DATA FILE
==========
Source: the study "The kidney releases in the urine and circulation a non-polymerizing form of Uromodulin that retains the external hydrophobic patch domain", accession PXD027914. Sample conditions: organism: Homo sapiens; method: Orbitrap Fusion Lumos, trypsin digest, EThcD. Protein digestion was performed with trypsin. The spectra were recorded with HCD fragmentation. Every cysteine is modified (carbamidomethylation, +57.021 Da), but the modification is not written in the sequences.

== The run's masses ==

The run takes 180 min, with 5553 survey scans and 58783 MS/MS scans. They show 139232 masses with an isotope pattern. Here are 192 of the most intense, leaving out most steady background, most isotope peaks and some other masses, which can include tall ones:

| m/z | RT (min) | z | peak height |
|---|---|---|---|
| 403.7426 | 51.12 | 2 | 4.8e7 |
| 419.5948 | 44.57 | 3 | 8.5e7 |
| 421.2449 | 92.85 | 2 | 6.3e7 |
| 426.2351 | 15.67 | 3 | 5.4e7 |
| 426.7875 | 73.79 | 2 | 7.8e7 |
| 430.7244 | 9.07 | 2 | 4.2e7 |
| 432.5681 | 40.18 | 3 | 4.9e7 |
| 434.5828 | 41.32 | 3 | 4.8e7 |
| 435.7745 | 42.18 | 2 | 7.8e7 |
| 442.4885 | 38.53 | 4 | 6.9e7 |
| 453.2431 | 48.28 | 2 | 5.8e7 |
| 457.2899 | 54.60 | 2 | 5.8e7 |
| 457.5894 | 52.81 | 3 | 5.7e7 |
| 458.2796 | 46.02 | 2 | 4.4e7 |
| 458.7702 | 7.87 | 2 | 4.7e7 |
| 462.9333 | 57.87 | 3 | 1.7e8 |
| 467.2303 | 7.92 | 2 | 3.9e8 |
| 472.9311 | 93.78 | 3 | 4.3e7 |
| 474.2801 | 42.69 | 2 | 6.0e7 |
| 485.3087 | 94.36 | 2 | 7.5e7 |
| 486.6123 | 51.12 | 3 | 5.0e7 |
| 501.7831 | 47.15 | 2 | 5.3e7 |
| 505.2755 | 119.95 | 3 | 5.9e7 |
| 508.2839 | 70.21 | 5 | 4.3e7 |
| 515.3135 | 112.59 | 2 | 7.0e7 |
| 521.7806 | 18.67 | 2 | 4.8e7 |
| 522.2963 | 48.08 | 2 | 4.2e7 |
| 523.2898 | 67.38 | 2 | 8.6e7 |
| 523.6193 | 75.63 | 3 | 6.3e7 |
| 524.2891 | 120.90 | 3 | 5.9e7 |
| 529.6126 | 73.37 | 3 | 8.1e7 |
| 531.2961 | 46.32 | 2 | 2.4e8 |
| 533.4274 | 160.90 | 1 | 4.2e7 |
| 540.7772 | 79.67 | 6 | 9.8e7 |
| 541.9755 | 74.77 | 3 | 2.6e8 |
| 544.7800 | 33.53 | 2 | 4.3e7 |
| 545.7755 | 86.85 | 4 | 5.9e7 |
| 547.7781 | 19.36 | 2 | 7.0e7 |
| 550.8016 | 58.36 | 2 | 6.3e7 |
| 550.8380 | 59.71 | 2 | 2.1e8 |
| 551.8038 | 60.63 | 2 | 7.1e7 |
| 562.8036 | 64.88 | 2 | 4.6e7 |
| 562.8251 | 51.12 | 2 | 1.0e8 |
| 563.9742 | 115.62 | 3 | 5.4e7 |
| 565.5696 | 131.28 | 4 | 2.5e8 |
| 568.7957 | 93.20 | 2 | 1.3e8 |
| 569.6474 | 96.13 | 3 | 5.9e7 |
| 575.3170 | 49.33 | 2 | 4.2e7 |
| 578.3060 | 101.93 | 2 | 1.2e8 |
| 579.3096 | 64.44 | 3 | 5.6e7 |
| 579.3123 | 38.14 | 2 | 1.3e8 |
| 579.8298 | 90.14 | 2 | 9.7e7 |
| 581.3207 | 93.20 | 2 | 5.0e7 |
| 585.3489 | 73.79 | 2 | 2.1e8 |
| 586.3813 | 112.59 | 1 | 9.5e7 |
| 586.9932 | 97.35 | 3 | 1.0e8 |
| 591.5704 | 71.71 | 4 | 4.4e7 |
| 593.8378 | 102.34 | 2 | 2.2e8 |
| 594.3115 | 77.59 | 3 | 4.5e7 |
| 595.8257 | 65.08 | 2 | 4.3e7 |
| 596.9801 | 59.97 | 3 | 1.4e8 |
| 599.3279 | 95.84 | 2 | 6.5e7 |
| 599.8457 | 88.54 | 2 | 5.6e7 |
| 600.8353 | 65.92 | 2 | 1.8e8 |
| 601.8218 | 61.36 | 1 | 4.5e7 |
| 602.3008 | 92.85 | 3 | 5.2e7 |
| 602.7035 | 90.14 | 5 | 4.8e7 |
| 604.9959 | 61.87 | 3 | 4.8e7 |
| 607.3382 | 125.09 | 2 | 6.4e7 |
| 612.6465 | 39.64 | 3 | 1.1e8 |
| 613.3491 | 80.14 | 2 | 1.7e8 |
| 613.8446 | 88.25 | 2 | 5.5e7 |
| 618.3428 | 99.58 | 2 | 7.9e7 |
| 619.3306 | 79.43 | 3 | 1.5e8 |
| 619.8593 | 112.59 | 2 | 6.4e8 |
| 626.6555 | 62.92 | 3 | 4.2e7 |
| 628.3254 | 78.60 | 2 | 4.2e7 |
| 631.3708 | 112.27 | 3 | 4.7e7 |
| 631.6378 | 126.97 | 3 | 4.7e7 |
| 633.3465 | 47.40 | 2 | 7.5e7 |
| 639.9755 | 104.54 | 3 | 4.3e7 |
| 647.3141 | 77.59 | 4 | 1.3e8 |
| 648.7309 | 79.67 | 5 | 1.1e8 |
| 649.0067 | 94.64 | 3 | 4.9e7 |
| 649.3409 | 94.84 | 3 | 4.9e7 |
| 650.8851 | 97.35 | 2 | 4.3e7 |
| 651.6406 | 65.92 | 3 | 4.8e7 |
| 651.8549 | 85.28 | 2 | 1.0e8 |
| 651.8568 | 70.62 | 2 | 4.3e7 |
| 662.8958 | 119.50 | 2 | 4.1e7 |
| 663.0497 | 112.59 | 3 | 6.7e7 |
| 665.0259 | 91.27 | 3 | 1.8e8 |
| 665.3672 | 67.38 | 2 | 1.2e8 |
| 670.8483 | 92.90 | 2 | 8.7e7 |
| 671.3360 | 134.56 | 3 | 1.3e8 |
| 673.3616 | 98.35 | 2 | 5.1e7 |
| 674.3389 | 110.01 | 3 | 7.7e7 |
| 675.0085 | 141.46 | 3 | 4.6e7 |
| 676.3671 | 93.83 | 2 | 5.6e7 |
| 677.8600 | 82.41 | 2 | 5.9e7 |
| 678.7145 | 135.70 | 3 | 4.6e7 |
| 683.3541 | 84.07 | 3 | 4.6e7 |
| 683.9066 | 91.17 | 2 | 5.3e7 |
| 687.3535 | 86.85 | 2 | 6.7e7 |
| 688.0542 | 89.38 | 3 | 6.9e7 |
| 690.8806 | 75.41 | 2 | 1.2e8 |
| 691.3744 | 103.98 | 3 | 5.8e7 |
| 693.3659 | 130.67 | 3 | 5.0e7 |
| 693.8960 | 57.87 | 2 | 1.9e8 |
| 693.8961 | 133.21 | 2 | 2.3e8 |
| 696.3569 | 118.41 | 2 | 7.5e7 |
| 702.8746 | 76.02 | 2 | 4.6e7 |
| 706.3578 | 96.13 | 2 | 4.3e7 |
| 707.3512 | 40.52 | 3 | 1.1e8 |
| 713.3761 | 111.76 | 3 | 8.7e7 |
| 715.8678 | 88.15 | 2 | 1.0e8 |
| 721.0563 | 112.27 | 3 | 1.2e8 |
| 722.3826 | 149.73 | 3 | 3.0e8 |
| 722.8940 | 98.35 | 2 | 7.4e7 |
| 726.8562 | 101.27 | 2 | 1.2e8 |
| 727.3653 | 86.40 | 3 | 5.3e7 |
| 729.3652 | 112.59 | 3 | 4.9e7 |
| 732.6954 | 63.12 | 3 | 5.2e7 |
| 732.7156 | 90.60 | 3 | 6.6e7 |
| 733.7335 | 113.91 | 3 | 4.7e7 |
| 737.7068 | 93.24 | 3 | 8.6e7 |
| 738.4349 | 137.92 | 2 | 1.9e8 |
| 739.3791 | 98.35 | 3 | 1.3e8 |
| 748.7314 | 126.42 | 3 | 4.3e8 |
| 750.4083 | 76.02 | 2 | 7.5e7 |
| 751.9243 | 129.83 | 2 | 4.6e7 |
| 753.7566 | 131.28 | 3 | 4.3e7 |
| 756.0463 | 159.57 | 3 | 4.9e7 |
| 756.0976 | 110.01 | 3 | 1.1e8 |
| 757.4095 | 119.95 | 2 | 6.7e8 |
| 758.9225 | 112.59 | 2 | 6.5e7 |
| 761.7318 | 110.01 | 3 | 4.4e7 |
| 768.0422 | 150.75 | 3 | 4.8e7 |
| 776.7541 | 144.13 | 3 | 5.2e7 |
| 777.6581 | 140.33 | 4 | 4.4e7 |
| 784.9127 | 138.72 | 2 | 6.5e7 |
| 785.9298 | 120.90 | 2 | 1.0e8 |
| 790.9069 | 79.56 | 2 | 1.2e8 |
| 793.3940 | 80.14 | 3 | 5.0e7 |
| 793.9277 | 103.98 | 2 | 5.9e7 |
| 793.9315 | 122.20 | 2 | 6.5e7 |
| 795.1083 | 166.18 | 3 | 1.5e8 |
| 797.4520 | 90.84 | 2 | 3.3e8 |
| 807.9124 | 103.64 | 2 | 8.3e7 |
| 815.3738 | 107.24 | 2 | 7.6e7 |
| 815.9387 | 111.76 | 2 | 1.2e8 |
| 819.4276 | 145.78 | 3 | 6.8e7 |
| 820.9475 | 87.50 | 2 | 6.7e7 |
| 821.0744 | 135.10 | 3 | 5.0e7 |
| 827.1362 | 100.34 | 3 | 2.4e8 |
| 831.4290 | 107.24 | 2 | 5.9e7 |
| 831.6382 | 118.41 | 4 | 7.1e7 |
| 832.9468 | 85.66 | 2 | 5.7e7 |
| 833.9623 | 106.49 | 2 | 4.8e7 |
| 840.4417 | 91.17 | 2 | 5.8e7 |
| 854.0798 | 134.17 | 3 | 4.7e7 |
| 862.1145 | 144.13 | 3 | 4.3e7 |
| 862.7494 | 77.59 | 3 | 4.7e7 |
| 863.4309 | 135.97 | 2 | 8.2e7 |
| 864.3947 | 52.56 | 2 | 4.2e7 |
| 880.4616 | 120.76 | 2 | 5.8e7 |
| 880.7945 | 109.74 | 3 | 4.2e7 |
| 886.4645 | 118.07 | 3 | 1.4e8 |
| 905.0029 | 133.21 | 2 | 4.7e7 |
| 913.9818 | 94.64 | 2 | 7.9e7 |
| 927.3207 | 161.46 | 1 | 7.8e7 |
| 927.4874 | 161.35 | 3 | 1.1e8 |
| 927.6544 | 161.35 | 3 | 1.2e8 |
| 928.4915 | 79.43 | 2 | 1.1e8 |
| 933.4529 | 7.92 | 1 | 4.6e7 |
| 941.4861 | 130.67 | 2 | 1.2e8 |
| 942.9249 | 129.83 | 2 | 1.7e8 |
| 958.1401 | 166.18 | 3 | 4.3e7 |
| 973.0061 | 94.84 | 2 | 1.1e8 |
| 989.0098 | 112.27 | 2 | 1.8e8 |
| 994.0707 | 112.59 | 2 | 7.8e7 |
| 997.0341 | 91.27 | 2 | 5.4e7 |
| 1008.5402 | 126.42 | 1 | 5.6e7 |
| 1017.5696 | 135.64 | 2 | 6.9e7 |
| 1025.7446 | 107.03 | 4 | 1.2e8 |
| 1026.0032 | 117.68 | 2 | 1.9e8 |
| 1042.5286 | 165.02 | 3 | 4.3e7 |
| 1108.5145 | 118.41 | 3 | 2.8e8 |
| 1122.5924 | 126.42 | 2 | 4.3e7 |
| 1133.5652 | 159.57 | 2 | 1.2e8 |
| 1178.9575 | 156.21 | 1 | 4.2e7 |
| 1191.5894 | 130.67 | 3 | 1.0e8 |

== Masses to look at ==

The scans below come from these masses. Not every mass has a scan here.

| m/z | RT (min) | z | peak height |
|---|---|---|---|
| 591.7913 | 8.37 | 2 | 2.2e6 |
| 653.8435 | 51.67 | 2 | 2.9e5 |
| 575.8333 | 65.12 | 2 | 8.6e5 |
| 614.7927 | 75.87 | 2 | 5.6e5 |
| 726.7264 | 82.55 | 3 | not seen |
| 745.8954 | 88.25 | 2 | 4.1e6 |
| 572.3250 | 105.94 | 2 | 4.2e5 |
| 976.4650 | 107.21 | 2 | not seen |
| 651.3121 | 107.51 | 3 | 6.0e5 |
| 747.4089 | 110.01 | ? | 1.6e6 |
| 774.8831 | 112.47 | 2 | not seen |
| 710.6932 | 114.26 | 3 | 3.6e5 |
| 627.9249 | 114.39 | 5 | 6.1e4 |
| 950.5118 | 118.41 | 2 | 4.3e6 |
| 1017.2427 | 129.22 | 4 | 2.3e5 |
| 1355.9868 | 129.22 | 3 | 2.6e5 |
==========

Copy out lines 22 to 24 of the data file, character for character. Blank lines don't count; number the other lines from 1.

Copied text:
| 467.2303 | 7.92 | 2 | 3.9e8 |
| 472.9311 | 93.78 | 3 | 4.3e7 |
| 474.2801 | 42.69 | 2 | 6.0e7 |